July 24, 2017
Holland Bloorview welcomes new Director of Commercialization, Sharon Wong
Holland Bloorview is thrilled to welcome Sharon Wong as the new director of commercialization, working in a unique, collaborative position between Holland Bloorview’s foundation and research institute. She will begin her role on July 24, 2017.
Holland Bloorview’s research institute is poised to lead the world in childhood disability research. Bold and creative, BRI scientists push the boundaries to find solutions for families. The needs are huge—there are approximately 200,000 children with disabilities in Ontario alone and millions worldwide. Over the next few years, the institute will be expanding to accommodate more talent, space, facilities, and state-of-the-art equipment. With the onboarding of Ms. Wong, it is already on its way to propelling a culture of innovation and a future of No Boundaries for children, youth, and their families.
The role of the director of commercialization will heavily involve integrating technology transfer across the hospital, providing commercialization consultation, and business development expertise. Their knowledge will be integral for supporting Holland Bloorview with establishing new partnerships with industry to transfer ideas into useful products that will provide a new revenue stream for Holland Bloorview and benefit clients, family, and the broader community.
Hear it from her:
Q1: What drove your interest in Holland Bloorview?
Wong: Holland Bloorview’s values and mission of creating a tangible and positive impact in research, education, and clinical care, resonates deeply with my personal values and desire to be a positive contributor.
I’m extremely impressed with everyone I’ve spoken to at Holland Bloorview. Not only are its leadership a highly accomplished and intelligent team, but is also humble and a true reflection of the organization’s values. I’m looking forward to working with such brilliant people from a wide range of disciplines who are truly making a difference.
I enjoy seeing things through to the end and am looking forward to supporting and advising inventors from ideation to market. I’m also excited for the opportunity to interact with all kinds of stakeholders from scientists, to business partners, to legal counsel, and patients and families. It will be rewarding to see the big picture and the impact that we can all have.
Q2: What impact do you envision coming from commercializing the research and technology at Holland Bloorview?
Wong: Commercializing the work of Holland Bloorview scientists and researchers is crucial for improving the quality of life of patients and their caregivers by making life-changing inventions accessible. The work that is done here is incredible and transformative, and my hope is to continue to attract top minds, promote innovation, and garner national and international recognition for the hospital and its research institute.
Q3: How do you see health care organizations making an impact across Canada and the world?
Wong: I believe that health care organizations can make the biggest impact by emphasizing research and innovation within their institutions. By translating and transferring their knowledge to other researchers, health care teams, and patients and caregivers, they can help create a more informed, cooperative, and empowered community.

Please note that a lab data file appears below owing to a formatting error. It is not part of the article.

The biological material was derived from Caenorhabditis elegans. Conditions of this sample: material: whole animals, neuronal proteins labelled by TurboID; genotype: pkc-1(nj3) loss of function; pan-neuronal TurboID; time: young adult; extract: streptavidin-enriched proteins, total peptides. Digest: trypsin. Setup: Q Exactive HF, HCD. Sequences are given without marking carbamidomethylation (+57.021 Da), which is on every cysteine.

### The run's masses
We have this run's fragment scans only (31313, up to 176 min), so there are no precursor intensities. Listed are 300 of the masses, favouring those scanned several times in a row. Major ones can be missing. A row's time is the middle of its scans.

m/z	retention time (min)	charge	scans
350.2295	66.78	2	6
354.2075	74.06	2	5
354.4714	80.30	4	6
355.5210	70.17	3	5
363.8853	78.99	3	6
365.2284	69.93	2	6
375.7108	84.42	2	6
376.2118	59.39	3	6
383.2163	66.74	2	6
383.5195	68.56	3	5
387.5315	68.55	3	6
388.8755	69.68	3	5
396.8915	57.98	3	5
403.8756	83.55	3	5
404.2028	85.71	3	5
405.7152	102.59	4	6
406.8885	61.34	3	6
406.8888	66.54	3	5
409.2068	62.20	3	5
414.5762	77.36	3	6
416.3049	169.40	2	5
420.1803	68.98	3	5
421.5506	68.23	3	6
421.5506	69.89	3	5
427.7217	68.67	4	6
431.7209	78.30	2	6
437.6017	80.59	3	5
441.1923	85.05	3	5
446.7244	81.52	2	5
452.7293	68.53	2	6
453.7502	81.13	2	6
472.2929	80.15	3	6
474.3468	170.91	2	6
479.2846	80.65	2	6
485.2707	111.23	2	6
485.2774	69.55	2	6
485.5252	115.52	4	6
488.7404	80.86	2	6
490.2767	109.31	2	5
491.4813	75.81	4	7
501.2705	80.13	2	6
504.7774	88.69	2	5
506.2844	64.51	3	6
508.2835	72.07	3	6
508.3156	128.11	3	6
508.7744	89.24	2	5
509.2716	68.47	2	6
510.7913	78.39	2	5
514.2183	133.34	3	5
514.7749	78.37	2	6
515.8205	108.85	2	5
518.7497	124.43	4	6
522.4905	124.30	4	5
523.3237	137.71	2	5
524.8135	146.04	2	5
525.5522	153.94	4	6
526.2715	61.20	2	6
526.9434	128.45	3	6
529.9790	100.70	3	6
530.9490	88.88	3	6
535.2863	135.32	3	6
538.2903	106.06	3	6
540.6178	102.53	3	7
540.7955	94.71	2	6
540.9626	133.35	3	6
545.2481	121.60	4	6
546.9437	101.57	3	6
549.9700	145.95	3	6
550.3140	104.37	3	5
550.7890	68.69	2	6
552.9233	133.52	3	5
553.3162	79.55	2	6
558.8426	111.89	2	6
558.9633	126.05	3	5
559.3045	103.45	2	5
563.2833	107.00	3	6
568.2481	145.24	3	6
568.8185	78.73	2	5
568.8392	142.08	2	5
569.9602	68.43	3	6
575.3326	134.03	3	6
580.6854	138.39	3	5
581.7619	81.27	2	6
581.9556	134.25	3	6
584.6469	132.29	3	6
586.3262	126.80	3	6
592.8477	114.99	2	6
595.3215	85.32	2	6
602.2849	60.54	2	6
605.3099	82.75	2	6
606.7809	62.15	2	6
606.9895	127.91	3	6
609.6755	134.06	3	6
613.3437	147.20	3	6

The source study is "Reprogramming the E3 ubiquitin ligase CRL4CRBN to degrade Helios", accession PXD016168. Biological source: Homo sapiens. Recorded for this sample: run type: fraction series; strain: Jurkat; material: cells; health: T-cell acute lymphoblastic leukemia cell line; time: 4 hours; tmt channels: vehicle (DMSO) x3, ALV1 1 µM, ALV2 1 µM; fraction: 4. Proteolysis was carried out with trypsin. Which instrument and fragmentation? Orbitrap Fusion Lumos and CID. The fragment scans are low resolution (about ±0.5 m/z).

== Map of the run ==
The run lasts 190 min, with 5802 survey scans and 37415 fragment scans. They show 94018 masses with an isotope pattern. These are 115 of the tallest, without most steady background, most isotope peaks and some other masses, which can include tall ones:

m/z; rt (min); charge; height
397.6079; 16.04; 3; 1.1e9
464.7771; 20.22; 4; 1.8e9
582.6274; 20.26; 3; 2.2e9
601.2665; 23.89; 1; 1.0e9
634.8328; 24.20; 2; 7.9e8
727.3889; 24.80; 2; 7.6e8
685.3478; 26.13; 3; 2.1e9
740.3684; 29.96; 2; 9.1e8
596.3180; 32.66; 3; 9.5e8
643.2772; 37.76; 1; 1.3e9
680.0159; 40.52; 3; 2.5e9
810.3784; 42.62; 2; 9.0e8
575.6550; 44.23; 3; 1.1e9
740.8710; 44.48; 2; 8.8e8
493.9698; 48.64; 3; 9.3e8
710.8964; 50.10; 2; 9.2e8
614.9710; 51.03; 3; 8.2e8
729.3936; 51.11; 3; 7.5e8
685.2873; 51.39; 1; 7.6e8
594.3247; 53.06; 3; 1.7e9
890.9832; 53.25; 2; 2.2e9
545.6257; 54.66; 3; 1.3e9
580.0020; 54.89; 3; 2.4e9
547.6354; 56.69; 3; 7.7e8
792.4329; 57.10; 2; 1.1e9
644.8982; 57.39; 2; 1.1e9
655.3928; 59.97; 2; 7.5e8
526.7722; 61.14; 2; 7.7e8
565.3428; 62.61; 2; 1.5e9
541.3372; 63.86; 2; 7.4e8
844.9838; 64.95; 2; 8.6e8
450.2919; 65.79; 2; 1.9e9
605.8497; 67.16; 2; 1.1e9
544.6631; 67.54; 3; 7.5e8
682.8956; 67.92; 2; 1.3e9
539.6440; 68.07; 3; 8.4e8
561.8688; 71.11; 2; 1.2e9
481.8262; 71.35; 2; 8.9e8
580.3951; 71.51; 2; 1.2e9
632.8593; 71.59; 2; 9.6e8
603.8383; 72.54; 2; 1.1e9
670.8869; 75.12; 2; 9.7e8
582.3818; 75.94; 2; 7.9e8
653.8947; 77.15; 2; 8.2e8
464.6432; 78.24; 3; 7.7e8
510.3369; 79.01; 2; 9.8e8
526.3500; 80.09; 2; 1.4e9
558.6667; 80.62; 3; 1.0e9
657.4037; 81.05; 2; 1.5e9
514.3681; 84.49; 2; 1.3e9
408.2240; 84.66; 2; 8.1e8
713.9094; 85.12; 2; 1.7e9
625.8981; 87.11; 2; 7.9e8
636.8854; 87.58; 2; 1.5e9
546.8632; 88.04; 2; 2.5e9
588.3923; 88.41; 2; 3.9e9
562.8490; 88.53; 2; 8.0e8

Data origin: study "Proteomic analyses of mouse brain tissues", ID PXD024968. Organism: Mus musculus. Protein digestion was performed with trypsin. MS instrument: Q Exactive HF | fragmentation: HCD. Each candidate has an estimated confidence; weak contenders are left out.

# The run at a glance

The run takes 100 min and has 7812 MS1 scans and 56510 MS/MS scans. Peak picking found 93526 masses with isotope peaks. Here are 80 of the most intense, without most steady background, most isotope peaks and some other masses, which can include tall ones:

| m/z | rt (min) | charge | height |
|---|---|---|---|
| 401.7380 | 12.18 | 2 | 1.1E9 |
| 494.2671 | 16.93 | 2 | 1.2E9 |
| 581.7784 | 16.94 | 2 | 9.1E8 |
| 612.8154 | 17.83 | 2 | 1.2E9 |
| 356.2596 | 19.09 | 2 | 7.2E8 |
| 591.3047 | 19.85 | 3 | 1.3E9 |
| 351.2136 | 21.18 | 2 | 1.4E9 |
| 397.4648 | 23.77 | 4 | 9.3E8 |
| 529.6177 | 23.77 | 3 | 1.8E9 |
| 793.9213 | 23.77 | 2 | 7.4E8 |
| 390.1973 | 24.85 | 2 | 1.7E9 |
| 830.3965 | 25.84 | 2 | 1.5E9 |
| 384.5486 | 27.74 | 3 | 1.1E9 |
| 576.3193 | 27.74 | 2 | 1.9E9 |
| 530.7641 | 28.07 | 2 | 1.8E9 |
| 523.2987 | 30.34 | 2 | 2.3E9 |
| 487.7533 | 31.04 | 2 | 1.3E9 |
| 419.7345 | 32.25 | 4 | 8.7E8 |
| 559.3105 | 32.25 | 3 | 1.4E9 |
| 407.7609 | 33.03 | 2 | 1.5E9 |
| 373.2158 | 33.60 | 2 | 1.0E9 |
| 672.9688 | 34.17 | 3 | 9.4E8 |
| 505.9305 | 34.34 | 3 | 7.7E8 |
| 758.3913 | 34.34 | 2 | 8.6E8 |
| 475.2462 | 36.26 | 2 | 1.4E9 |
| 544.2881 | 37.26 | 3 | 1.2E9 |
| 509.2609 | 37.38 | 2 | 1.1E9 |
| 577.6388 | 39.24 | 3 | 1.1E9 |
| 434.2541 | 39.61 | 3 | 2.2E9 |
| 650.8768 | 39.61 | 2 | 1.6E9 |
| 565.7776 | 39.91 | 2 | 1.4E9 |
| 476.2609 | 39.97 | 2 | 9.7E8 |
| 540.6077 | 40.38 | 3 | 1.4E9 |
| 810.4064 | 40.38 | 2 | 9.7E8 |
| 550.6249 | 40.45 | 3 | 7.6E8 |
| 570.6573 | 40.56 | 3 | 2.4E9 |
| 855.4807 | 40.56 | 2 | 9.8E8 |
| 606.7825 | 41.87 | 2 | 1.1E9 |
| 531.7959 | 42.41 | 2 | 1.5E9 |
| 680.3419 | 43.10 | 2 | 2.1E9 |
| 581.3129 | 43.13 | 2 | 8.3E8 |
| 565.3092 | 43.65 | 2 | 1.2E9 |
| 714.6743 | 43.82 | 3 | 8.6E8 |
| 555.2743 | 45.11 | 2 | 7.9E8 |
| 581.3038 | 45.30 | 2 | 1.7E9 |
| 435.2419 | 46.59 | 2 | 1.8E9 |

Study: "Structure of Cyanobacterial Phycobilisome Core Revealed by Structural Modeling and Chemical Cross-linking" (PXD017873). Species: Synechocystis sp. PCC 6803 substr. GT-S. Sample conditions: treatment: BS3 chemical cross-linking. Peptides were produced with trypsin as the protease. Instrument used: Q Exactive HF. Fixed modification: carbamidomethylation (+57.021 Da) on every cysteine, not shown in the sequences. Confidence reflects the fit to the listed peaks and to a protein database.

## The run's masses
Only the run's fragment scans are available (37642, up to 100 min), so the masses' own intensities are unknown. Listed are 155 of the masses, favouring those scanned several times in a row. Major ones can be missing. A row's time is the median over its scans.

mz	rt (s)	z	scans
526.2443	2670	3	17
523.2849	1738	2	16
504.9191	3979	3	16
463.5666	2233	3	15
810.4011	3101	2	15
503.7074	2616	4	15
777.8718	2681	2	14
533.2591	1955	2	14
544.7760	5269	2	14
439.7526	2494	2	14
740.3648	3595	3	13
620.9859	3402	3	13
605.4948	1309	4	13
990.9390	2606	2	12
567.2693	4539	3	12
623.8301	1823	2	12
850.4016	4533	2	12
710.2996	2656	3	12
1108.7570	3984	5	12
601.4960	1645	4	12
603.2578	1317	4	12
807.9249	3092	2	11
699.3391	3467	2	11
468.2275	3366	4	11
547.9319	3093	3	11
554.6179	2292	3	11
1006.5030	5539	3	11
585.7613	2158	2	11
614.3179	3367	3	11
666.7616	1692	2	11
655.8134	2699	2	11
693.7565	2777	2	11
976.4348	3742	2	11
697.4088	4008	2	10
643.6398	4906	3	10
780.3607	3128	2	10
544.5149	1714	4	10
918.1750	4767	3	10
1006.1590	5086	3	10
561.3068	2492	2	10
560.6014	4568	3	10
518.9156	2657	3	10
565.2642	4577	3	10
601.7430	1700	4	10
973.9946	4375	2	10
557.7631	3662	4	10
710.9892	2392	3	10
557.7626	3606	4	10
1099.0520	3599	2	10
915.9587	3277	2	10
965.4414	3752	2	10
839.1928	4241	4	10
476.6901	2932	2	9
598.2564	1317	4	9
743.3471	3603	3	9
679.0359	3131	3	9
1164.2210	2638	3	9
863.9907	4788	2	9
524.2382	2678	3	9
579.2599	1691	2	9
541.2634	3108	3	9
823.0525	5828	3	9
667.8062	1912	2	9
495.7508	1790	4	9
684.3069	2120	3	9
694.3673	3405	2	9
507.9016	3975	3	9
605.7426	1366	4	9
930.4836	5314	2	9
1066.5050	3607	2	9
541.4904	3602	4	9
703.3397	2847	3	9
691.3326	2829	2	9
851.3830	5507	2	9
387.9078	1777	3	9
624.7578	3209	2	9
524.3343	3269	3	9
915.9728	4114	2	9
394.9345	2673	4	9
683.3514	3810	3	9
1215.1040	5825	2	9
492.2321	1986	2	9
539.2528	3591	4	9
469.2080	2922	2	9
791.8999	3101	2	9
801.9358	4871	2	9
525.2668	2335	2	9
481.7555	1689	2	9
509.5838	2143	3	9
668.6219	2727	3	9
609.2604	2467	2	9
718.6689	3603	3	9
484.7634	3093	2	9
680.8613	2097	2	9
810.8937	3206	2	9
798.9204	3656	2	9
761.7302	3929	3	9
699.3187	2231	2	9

Holland Bloorview is a terrific example of this in that it not only provides exceptional clinical care, but is also a leader in research, innovation, and education. This gives it the unique opportunity to create an efficient feedback loop with patients, health care teams, and researchers – while always serving as a strong advocate for its clients and families.
Q4: In your own words, describe the importance of discovering through research to create action and improve lives.
Wong: To improve lives, we need to stay curious and continue innovating. It is only through research and discovery that we can learn to apply novel ideas and identify new opportunities.
The progress we make through innovation creates an enormous ripple effect — impacting not just one patient, but everyone around them. In addition to personal impact, there’s also social and economic impact to keep in mind.
Q5: What would you like people to know most about you?
Wong: I have a deep love for science and medicine, and my work must have meaning to me.
Overall, I’m excited and honoured to be working with such brilliant people in an organization that’s committed to enhancing the quality of life for children and their families with a disability. I look forward to collaborating with multiple teams to progress the effort of making life-changing innovations accessible.
Sharon Wong comes from a background in health science and business; attaining a bachelor of science (B. Sc.) from McGill University, and a master of business administration (MBA) from Queen’s University. She received her Project Management Professional (PMP) certification from the Project Management Institute (PMI) at the University of Toronto. Over the last 20 years, Sharon has been working in the field of science (from pharmacogenetics research to continuing medical education). She co-founded a successful digital health company called Zulimar in 2009 that is dedicated to creating digital solutions and tools to help educate health care providers based on the latest evidence and guidelines, and provide clinical-decision support through delivery of tailored recommendations.